“that’s their area and I don’t really feel comfortable entering that area—it’s kind of a high testosterone region maybe.”
The gym could also prompt insecurities and anxieties about being judged negatively by, and in comparison to, others. This was more pronounced among women, with the common sentiment that “you have to go looking hot to the gym, if you’re a girl.”
Women also expressed a fear of being judged for poor exercise performance, as one woman summed up “I don’t want to look foolish on the playground.” To lessen the emotional risk, some women altered their gym practices to pre-empt making any ‘mistakes,’ like avoiding weights that might be ‘too heavy’ to complete an exercise with. While some men did mention physique concerns, mostly related to muscular development, these evaluative processes disproportionately affected how women engaged with the gym.
Women and men described experiencing the gym as a hetero-sexualised space, but this had different gendered effects—a process we refer to as sexualisation. Many women described experiences of feeling sexualised by men in the gym as an unpleasant by-product of working out. One woman told us:
“I’m not here for you to eye candy me.”
The directionality of the flow of sexualisation, from men to women, added to the gendered asymmetry of women’s sense of legitimacy in the gym by bypassing their consent. Some men also felt that “as a guy it’s always…you’re not perfectly relaxed” due to pressure to be perceived favourably by women. One man told us, “I wouldn’t allow my sweat to splatter all over the place.”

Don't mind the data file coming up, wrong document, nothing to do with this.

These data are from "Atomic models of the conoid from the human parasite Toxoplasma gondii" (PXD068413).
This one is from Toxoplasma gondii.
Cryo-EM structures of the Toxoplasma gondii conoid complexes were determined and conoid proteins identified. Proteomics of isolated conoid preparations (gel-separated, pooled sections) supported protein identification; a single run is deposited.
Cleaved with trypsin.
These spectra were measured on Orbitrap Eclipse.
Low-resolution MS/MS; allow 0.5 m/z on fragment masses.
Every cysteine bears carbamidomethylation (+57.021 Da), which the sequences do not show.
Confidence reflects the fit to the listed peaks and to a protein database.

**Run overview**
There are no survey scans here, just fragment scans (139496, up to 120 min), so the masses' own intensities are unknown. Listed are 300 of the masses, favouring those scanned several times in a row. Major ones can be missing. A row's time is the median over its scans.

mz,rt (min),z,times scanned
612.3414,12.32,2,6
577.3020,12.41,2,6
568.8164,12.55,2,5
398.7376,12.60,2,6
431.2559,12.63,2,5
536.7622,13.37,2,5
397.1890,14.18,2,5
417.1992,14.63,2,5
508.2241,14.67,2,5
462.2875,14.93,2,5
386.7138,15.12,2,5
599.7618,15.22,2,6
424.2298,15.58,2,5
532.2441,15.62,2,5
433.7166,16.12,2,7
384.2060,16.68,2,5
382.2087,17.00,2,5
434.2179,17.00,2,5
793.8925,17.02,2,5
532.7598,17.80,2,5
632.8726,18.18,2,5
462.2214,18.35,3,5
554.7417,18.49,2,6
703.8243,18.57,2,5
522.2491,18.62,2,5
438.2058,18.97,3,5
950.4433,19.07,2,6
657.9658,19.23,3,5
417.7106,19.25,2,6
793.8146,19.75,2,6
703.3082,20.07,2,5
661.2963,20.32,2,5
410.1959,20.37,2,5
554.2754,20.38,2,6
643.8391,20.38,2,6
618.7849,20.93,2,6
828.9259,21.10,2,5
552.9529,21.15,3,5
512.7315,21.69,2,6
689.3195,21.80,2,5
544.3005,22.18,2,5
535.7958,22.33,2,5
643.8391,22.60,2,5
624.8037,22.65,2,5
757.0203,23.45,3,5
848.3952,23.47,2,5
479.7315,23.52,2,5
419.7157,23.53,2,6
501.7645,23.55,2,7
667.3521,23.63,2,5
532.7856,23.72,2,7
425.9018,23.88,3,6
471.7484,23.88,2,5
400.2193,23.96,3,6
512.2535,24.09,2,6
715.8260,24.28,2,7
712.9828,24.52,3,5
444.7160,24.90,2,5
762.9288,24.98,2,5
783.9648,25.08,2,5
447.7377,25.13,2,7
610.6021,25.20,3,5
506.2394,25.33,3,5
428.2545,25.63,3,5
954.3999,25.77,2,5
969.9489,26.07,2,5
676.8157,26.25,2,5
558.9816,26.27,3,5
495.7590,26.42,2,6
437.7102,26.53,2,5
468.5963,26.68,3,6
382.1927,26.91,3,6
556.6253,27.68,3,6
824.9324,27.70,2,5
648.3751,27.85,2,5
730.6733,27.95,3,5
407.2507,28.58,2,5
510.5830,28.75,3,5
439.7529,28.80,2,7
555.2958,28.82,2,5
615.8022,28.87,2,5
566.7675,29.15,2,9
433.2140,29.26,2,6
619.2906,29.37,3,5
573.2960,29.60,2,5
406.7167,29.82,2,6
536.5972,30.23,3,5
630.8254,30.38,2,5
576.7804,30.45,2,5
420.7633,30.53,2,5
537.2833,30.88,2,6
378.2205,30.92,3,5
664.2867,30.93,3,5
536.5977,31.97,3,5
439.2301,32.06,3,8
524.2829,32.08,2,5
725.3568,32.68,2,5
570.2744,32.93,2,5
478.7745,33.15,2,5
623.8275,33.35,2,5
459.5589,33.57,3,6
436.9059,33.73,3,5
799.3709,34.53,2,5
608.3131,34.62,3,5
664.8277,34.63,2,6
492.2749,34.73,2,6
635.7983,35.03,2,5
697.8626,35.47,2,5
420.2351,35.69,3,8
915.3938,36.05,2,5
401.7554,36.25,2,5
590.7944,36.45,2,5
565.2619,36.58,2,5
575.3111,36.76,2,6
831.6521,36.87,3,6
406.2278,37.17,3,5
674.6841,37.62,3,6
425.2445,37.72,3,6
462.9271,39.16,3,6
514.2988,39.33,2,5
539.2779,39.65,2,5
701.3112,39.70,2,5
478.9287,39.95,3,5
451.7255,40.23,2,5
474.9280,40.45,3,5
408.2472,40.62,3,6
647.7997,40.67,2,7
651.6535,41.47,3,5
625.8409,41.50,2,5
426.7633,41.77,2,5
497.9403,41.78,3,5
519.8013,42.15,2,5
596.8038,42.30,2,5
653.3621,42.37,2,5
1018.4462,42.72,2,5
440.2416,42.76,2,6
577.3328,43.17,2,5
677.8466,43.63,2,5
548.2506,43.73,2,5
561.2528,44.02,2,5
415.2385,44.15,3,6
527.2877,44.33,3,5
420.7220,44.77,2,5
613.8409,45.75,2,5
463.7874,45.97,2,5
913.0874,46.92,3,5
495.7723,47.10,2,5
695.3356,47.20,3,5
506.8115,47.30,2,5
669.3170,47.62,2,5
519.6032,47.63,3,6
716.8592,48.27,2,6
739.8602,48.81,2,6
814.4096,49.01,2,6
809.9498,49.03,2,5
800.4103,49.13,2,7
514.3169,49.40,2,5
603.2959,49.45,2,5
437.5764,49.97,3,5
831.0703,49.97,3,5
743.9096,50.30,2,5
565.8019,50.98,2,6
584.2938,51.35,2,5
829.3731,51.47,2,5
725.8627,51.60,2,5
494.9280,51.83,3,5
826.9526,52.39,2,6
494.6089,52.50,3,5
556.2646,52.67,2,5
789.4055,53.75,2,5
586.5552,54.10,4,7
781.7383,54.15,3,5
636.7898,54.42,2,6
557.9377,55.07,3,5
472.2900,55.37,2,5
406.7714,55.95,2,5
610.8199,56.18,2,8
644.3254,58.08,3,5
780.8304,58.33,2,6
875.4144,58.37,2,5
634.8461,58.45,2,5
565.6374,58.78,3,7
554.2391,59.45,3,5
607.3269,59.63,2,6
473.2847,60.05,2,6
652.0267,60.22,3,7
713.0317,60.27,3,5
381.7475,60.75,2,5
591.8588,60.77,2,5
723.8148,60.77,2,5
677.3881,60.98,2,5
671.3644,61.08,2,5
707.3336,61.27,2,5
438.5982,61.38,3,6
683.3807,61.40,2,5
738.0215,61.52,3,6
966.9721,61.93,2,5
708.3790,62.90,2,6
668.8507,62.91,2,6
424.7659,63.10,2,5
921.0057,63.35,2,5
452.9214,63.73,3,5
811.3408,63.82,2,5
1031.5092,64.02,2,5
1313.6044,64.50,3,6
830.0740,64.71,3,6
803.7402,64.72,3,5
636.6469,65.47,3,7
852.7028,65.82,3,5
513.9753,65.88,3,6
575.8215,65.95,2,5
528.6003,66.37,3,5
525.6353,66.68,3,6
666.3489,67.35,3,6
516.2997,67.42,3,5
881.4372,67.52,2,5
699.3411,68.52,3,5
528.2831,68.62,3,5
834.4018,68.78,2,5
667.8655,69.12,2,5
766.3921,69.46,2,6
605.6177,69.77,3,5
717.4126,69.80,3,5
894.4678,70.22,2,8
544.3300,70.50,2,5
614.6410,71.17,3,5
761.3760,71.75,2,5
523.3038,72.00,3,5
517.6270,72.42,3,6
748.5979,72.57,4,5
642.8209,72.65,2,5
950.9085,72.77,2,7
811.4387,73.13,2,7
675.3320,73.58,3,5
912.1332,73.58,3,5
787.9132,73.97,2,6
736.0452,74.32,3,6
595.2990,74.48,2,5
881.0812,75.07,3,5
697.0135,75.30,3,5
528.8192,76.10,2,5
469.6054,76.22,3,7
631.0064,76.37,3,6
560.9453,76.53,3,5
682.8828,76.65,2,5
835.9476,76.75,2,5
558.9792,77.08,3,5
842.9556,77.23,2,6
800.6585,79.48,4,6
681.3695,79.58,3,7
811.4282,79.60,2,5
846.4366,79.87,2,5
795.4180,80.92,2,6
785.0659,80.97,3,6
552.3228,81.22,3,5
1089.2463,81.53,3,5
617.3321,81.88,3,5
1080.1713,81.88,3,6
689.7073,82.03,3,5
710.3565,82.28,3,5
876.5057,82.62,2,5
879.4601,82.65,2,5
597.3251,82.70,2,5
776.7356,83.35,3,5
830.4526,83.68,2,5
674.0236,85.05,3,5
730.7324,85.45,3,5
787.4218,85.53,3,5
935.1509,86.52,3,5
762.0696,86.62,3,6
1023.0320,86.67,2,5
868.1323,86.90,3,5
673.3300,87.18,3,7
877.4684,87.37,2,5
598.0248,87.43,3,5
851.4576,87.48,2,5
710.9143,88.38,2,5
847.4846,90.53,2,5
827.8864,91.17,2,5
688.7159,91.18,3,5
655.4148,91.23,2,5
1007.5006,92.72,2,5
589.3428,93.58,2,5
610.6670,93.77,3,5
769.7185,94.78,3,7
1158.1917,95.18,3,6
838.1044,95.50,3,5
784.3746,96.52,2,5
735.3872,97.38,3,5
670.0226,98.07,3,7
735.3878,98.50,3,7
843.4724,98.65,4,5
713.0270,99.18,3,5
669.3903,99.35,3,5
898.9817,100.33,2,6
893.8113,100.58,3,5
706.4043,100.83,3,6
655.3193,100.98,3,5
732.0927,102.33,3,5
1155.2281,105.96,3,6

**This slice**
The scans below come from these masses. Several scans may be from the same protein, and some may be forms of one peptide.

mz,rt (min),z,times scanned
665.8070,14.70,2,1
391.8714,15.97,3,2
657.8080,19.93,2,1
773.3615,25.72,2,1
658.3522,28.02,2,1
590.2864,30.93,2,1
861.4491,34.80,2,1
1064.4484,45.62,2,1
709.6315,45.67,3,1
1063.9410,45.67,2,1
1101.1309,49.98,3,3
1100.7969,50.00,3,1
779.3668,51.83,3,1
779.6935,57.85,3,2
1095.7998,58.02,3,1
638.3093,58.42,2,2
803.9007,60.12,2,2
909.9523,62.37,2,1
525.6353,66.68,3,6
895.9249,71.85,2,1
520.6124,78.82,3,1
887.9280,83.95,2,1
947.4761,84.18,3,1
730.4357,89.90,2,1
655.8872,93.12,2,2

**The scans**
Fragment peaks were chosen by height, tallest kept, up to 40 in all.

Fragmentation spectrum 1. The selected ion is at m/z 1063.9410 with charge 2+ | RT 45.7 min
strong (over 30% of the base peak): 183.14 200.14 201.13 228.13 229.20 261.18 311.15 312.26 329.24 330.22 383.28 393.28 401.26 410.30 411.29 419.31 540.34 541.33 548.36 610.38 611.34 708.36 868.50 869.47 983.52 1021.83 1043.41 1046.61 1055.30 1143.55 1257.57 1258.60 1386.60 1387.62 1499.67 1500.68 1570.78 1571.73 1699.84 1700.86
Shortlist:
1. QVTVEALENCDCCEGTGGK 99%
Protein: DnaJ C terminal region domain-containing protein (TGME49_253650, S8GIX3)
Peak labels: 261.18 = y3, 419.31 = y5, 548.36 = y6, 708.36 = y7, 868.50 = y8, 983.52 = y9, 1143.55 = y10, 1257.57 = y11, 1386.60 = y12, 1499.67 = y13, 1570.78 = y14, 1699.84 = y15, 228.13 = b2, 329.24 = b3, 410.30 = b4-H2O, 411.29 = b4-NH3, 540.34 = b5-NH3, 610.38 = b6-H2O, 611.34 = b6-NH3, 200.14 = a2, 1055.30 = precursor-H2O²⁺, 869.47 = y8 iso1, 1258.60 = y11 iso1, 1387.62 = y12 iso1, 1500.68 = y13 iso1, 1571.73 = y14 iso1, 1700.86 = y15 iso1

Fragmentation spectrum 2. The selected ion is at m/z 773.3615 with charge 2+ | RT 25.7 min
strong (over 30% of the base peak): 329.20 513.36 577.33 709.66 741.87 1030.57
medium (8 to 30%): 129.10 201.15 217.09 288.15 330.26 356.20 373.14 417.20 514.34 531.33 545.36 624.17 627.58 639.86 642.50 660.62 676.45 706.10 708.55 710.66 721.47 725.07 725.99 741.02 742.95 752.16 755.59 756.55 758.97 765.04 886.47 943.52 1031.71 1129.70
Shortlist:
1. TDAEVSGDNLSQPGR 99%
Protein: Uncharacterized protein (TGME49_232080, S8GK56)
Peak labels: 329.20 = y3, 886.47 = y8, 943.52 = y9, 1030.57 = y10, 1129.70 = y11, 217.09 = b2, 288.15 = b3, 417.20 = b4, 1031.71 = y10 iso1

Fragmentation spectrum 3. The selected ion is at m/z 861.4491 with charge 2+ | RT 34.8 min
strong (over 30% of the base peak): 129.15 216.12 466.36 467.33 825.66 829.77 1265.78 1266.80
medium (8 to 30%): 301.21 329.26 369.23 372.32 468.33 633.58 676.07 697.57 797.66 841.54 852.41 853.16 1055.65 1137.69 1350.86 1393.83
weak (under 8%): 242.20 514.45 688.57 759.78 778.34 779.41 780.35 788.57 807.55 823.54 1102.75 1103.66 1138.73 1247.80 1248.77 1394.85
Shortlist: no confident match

Because many men were aware of women’s negative experiences, several were concerned about the potential for women to perceive them as participating in this sexualisation. In response, some men monitored their proximity to women, even going as far as to consider where they potentially—even inadvertently—intersected women’s eye-lines.
Closing the gap
The key message from our research is that we can improve public health messaging by showing what it feels like to exercise in places like the gym. Such messaging could use first-hand testimonials, like these, to expose gendered anxieties and tensions, thereby challenging and disrupting their routine embeddedness.
We also need to consider emotions in thinking about ways to reimagine exercise environments. A promising starting point would be to focus on non-profit gym spaces, such as community or publicly funded gyms.
By bringing public health interventions in step with the everyday realities of being active in particular places, accounting for emotions can help to close the gender gap.
About the author: Dr Stephanie Coen is an Assistant Professor in Geography at the University of Nottingham. Her research focusses on critical health geographies with a particular interest in how taken-for-granted-and often unquestioned-features of our day-to-day environments become implicated in the production of health outcomes, behaviours, and inequities. Follow her on twitter: @steph_coen.
This blog is based on a recent publication in Transactions of the Institute of British Geographers:
Coen, S. E., Davidson, J., & Rosenberg, M. W. (2019). Towards a critical geography of physical activity: Emotions and the gendered boundary‐making of an everyday exercise environment. Transactions of the Institute of British Geographers, 00, 1–17. https://doi.org/10.1111/tran.12347
The article can be read free here: https://rdcu.be/bTtyU
*The Cover image by Gaila Rae is from https://www.flickr.com/photos/alaig/3580010173 and reproduced under a CC BY-NC-SA 2.0 licence.*